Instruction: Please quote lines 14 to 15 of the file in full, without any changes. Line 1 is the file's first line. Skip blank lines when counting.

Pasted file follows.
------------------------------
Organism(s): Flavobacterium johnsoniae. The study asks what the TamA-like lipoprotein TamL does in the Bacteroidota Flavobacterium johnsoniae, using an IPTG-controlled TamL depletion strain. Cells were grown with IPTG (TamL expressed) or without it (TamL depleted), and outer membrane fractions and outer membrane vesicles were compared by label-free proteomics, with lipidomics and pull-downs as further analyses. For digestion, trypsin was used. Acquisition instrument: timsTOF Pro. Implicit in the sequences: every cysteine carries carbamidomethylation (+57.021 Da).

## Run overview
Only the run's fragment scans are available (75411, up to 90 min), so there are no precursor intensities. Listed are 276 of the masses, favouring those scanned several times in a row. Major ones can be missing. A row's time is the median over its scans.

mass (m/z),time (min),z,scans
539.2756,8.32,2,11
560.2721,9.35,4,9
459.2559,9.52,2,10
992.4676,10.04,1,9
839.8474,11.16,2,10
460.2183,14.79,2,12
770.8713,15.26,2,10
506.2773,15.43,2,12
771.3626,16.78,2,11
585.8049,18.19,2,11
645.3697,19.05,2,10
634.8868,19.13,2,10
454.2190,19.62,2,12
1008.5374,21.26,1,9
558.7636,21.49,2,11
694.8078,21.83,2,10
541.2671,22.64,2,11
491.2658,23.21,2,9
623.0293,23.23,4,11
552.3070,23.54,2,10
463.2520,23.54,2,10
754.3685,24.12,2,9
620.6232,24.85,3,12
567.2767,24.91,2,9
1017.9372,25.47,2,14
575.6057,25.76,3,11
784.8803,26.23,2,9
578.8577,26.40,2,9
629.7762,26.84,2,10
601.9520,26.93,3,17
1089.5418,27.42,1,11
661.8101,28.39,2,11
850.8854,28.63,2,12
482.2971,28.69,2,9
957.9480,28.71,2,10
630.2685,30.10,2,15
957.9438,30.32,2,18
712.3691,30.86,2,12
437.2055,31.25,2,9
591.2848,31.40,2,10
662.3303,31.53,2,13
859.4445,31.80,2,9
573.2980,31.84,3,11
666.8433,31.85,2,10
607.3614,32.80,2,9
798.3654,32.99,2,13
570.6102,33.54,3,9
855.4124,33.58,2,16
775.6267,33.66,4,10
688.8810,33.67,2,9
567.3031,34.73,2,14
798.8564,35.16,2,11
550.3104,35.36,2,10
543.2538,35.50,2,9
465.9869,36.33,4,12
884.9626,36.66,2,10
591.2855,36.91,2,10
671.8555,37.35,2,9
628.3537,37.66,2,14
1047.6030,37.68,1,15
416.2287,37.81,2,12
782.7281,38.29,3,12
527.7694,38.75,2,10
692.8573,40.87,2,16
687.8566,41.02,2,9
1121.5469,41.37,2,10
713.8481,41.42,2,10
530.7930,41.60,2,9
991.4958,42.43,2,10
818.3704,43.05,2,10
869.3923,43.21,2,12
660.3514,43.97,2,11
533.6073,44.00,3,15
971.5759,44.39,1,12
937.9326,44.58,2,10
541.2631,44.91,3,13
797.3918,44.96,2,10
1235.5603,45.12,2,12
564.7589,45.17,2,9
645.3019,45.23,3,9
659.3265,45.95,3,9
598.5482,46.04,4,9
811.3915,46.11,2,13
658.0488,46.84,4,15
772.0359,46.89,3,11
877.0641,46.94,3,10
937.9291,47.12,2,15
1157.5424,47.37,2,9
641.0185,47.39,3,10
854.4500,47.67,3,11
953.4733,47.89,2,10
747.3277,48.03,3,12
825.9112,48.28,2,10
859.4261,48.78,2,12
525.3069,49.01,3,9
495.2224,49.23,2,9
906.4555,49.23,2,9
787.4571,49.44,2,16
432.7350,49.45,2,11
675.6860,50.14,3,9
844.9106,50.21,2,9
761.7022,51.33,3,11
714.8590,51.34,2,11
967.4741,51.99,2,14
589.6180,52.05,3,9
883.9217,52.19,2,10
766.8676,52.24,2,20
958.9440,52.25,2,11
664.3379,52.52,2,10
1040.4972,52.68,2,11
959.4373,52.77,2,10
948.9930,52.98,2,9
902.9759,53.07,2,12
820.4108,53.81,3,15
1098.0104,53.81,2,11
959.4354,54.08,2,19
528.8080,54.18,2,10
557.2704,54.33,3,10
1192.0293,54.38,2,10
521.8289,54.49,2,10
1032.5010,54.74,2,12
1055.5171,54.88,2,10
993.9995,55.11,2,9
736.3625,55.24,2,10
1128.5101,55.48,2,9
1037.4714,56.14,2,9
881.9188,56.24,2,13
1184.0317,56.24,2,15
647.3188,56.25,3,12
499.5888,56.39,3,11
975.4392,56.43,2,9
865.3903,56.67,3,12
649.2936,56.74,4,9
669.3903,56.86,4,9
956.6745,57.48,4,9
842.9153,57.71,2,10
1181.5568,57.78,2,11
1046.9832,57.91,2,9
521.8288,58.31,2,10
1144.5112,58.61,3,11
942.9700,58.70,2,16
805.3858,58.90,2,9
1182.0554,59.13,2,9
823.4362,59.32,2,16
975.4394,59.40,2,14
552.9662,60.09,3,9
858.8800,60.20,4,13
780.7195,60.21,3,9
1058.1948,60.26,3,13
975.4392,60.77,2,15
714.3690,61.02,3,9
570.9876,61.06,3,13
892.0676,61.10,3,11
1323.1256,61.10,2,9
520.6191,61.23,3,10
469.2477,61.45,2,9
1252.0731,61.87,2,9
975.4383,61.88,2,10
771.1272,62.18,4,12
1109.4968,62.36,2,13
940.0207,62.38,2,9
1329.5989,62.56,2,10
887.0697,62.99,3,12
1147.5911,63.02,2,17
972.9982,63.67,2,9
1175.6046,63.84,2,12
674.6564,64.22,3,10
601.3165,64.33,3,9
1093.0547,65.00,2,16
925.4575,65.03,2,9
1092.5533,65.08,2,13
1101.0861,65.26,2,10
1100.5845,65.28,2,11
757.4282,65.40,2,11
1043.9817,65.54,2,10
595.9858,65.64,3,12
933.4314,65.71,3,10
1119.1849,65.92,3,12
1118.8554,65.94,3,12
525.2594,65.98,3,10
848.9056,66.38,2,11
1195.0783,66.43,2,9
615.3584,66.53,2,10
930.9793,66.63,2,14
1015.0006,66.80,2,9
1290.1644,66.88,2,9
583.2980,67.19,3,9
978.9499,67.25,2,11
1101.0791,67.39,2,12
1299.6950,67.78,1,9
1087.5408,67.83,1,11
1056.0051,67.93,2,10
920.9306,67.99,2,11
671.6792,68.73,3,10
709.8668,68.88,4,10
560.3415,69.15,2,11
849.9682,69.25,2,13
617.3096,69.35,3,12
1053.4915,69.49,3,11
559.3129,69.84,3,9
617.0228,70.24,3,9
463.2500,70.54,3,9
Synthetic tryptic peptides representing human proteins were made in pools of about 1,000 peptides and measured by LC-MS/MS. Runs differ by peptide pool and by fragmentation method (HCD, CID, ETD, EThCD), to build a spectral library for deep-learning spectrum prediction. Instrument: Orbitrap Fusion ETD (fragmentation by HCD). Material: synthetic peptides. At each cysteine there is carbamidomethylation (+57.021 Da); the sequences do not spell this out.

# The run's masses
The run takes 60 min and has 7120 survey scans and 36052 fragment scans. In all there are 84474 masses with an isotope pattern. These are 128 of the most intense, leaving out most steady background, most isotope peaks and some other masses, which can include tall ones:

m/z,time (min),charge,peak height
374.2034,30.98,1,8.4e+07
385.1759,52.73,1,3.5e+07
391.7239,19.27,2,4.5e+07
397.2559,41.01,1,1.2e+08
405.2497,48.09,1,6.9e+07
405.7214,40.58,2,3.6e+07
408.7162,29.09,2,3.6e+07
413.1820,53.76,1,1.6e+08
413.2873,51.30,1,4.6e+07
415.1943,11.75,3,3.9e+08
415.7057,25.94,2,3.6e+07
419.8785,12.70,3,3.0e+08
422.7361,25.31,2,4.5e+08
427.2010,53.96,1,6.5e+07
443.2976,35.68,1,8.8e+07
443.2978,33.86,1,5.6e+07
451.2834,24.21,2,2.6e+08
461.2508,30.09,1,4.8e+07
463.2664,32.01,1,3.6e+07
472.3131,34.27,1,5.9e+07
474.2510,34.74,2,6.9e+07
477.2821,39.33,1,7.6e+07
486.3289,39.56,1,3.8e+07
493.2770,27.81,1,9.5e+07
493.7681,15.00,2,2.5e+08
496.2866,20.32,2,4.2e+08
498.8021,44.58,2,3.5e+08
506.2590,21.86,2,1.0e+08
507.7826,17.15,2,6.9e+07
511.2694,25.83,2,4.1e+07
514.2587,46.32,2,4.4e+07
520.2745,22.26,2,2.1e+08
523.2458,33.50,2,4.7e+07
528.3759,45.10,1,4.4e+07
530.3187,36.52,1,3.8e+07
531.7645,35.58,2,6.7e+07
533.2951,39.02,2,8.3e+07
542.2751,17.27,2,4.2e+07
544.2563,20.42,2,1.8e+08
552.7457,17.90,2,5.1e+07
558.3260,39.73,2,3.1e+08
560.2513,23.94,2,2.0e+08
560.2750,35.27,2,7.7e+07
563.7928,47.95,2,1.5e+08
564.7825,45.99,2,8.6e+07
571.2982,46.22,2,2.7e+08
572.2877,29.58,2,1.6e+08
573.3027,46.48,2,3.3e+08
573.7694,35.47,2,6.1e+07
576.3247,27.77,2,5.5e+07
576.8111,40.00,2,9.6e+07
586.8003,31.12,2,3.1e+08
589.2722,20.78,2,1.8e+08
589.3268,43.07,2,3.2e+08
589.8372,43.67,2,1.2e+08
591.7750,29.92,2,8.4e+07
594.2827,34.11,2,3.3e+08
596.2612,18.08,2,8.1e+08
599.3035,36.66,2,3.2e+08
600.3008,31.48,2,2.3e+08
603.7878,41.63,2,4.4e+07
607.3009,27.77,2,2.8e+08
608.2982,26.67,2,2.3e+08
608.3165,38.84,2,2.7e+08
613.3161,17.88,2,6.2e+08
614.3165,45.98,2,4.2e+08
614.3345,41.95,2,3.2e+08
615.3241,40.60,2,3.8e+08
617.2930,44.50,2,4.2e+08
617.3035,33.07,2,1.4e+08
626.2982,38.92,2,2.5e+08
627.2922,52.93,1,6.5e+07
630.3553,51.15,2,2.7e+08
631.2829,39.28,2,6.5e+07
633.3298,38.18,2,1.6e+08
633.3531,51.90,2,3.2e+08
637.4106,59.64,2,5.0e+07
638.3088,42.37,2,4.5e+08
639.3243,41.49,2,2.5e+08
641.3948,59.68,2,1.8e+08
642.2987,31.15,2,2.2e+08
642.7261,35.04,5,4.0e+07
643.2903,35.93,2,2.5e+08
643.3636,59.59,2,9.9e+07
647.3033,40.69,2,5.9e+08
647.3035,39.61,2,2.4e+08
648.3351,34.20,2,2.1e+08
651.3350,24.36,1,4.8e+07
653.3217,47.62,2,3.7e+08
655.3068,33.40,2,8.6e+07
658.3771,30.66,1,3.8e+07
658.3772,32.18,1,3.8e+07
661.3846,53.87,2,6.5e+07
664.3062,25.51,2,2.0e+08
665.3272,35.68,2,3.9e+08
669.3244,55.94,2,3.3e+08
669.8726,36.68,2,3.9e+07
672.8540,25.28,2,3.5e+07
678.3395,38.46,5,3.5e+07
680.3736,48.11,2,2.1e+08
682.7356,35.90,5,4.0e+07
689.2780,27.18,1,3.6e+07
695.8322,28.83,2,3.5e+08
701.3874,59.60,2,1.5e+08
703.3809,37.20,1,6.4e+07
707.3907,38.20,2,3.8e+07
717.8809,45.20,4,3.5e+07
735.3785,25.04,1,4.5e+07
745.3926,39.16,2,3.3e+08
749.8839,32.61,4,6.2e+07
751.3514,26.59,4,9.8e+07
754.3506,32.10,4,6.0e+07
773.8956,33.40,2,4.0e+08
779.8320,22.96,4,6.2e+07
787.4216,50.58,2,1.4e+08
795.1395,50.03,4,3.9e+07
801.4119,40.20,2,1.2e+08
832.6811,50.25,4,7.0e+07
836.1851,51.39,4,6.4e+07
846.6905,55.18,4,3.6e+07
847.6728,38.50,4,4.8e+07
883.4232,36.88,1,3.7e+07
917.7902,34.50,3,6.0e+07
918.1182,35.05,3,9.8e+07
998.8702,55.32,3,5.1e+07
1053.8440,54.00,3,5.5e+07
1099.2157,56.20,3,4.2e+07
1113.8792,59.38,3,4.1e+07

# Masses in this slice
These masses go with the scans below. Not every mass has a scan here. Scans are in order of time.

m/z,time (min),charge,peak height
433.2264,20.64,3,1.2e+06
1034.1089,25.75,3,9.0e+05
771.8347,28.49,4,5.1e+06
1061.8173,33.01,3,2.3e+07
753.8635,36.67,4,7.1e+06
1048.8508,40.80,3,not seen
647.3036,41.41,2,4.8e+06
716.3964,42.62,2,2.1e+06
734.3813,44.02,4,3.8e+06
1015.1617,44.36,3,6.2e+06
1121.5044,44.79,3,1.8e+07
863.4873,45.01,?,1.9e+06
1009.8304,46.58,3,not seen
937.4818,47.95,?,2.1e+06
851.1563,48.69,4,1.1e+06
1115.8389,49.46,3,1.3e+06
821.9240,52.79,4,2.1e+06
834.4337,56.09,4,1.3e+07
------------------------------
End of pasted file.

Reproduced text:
585.8049,18.19,2,11
645.3697,19.05,2,10